I in particular worked on the exponential function estimate. We took a very nice example from spatial statistics: a worldwide grid of ozone measurements from a satellite that consists of a about 173,405 measurements. We fitted a simple Gaussian model whose covariance matrices are massive (and sparse). In such models of the form $$ \log \mathcal{N}_x(\mu,\Sigma))=-\log(\det(\Sigma)) – (\mu-x)^T \Sigma^{-1}(\mu-x) + C, $$ the normalising constant involves a log-determinant of such a large matrix. This is impossible using classical methods such as Cholesky factorisation $$\Sigma=LL^T \Rightarrow \log(\det(\Sigma))=2\sum_i\log(L_{ii}),$$ due to memory shortcomings: It is not possible to store the Cholesky factor $L$ since it is not in general sparse. We therefore constructed an unbiased estimator using a very neat method based on graph colourings and Krylov methods from [3].

This unbiased estimator of the log-likelihood is then turned into a (positive) unbiased estimator of the likelihood itself via writing the exponential function as an infinite series $$\exp(\log(\det(\Sigma)))=1+\sum_{i=1}^\infty \frac{\log(\det(\Sigma))^i}{i!}. $$

We then construct an unbiased estimator of this series by playing Russian Roulette: We evaluate the terms in the series and plug in a different estimator for $\log(\det(\Sigma))$ for every $i$; once those values are small, we start flipping a coin every whether we continue the series or not. If we do continue, we add some weights that ensure unbiasedness. We also ensure that it is less likely to continue in every iteration so that the procedure eventually stops. This basic idea (borrowed from Physics papers from some 20 years ago) and some technical details and computational tricks then give an unbiased estimator of the likelihood of the log-determinant of our Gaussian model and can therefore be plugged into Pseudo-Marginal M-H. This allows to perform Bayesian inference over models of sizes where it has been impossible before.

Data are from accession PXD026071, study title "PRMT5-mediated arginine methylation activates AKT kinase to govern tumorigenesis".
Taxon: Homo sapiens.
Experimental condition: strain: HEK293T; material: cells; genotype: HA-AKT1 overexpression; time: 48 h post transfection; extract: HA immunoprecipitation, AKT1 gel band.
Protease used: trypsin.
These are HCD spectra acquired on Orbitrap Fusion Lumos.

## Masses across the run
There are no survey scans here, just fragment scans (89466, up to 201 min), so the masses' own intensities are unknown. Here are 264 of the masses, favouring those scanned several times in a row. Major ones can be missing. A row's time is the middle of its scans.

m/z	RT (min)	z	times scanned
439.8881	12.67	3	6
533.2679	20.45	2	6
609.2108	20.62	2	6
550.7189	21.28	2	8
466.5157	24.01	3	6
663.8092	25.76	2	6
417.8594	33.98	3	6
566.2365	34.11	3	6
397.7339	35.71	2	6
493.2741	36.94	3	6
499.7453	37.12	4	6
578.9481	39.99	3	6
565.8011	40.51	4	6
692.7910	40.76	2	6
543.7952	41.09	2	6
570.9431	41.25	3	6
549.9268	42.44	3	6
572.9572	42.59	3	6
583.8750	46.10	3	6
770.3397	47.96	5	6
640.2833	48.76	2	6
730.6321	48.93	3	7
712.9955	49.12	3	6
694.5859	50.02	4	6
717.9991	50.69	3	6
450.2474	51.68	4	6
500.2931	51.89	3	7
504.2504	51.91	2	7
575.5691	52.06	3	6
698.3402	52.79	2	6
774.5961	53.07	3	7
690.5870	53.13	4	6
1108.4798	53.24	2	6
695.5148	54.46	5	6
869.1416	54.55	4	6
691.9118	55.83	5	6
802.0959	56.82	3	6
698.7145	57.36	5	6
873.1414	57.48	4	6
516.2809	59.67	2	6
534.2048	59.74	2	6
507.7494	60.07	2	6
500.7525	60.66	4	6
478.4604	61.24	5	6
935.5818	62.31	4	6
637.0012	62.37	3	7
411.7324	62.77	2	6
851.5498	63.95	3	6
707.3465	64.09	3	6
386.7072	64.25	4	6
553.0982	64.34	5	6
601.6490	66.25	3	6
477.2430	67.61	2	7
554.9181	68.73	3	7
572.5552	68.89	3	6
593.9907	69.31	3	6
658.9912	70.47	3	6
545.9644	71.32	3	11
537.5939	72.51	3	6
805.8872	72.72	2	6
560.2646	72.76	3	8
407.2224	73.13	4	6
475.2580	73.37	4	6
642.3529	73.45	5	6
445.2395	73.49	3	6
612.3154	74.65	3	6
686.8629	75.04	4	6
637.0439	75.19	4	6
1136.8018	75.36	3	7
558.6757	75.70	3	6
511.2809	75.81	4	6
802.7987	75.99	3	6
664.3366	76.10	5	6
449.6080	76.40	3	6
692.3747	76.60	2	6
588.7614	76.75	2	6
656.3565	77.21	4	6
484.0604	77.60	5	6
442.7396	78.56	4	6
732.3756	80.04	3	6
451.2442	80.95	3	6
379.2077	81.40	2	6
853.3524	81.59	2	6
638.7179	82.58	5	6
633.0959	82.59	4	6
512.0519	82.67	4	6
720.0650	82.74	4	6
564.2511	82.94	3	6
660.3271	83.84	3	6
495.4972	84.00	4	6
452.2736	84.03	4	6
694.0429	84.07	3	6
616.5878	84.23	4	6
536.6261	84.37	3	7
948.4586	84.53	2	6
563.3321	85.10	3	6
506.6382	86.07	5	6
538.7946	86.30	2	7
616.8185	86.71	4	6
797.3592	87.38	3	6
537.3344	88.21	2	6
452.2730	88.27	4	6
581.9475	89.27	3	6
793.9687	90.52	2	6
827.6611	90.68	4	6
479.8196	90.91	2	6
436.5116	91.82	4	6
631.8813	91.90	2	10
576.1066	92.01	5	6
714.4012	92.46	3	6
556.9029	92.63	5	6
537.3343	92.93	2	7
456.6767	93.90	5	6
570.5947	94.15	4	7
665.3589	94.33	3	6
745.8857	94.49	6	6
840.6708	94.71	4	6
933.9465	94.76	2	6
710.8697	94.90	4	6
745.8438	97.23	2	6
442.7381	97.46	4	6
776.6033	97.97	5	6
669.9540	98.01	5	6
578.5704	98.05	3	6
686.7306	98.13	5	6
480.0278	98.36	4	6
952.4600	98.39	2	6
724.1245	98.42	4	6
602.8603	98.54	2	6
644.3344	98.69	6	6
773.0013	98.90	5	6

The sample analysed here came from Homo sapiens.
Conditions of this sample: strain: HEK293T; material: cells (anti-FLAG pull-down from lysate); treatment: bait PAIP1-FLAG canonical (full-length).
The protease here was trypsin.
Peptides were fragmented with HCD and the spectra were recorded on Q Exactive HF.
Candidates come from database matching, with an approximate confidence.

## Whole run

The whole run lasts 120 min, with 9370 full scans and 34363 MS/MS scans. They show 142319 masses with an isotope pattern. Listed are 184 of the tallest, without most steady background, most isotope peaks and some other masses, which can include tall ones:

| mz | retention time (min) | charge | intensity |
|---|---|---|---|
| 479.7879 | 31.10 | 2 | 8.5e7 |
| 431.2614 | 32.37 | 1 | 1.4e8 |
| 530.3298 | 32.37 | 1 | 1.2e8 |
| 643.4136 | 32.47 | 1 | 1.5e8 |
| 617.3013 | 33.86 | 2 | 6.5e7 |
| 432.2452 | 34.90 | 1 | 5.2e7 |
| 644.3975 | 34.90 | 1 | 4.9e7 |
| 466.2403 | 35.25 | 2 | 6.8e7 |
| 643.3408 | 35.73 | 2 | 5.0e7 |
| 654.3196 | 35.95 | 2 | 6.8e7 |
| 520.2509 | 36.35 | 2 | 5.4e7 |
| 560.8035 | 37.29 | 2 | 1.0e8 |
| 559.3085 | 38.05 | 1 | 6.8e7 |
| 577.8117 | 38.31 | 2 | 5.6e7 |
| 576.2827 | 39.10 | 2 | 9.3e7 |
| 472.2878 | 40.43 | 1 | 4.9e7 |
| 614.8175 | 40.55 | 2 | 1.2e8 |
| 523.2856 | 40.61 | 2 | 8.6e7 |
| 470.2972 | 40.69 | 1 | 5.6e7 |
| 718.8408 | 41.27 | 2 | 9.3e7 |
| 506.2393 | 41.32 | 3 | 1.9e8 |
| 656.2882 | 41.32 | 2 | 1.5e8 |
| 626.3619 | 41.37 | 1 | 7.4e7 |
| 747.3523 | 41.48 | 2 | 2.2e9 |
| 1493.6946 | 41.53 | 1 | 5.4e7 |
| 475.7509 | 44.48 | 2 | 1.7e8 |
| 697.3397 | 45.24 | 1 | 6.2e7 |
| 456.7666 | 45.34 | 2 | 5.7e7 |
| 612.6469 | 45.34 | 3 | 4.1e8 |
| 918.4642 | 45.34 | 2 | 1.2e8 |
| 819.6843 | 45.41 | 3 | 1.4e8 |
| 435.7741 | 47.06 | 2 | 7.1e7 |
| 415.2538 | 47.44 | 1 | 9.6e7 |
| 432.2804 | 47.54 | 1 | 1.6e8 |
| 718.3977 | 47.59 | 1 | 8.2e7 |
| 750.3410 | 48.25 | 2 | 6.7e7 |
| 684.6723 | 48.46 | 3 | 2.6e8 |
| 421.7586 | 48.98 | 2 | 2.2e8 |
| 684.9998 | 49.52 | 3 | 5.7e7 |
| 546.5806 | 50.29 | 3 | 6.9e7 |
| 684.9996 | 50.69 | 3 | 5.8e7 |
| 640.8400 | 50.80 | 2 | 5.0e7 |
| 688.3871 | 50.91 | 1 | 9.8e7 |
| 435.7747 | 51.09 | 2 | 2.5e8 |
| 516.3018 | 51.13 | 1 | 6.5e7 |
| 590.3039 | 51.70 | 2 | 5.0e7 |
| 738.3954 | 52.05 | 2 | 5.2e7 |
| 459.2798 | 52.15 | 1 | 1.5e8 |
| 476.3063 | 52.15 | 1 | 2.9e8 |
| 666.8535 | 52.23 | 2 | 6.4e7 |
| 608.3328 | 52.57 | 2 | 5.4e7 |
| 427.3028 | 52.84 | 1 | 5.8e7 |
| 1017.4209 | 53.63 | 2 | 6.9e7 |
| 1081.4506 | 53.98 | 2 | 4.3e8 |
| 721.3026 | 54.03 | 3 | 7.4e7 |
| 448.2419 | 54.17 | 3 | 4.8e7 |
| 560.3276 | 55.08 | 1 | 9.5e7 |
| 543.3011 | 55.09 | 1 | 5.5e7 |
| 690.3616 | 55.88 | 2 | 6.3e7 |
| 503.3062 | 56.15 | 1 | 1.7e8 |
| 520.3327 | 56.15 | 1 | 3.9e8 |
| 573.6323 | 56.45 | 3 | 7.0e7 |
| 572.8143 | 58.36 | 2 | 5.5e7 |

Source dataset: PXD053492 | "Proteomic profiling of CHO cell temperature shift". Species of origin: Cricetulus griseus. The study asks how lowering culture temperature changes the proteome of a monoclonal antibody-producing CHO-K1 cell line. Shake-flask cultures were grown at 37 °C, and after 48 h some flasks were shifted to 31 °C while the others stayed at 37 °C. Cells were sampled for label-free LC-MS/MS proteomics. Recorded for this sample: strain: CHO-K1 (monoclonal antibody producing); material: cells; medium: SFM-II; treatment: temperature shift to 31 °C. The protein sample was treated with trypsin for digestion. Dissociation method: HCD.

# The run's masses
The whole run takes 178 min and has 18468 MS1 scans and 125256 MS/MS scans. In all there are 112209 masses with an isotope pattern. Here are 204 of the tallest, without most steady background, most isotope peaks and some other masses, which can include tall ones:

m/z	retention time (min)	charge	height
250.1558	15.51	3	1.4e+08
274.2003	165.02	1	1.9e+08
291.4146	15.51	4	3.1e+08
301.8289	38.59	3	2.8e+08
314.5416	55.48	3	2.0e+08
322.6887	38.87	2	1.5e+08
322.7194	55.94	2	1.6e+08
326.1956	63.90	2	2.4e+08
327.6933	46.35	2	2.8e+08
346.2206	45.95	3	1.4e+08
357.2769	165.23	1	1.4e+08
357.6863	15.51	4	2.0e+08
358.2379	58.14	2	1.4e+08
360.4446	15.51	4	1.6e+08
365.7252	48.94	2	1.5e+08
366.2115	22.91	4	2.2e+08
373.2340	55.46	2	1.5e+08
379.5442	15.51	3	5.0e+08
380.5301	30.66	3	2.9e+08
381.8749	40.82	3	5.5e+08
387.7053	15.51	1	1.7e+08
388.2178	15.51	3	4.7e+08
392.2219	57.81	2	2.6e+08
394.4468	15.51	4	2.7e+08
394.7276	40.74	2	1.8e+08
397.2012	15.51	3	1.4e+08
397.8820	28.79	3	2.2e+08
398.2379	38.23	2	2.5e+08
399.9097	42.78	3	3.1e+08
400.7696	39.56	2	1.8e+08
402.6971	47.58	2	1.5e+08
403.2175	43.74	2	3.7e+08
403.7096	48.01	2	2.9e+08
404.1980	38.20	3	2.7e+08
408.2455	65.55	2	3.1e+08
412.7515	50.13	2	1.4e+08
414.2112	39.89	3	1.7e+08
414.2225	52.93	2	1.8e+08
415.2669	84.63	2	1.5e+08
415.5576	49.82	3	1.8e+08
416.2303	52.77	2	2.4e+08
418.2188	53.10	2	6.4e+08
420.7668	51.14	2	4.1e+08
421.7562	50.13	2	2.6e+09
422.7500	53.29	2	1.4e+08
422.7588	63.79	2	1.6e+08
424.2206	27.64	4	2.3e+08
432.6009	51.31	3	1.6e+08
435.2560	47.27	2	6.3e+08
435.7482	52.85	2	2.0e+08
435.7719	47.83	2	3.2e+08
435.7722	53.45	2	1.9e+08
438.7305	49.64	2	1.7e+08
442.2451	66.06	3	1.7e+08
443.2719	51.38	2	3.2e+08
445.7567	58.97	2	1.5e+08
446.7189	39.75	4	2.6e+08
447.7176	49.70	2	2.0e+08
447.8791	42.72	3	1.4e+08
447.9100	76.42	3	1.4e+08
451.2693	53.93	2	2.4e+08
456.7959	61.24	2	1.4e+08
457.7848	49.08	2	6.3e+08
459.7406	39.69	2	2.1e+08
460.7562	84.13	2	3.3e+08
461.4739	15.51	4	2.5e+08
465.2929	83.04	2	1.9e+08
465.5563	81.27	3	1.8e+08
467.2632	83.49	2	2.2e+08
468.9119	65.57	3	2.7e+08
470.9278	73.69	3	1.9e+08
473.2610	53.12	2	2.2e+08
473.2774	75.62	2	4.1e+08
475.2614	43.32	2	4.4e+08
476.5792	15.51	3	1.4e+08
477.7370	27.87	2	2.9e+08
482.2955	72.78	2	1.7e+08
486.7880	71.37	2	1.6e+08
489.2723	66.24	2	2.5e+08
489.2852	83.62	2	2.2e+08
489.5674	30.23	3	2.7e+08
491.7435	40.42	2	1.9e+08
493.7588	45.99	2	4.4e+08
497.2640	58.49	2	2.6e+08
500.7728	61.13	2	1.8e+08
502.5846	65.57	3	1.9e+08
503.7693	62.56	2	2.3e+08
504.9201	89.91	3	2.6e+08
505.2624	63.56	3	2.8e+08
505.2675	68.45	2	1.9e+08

More details can be found on our project page (link, see ozone link), and in our paper draft on arXiv (link). One of my this year’s Google summer of Code projects for the Shogun Machine-Learning toolbox is about producing a sophisticated implementation of log-determinant estimators (link). Pretty exciting!

[1]: Beaumont, M. A. (2003). Estimation of population growth or decline in genetically monitored populations. Genetics 164 1139–1160.
[2]: Andrieu, C., & Roberts, G. O. (2009). The pseudo-marginal approach for efficient Monte Carlo computations. The Annals of Statistics, 37(2), 697–725.
[3]: Aune, E., Simpson, D., & Eidsvik, J. (2012). Parameter Estimation in High Dimensional Gaussian Distributions.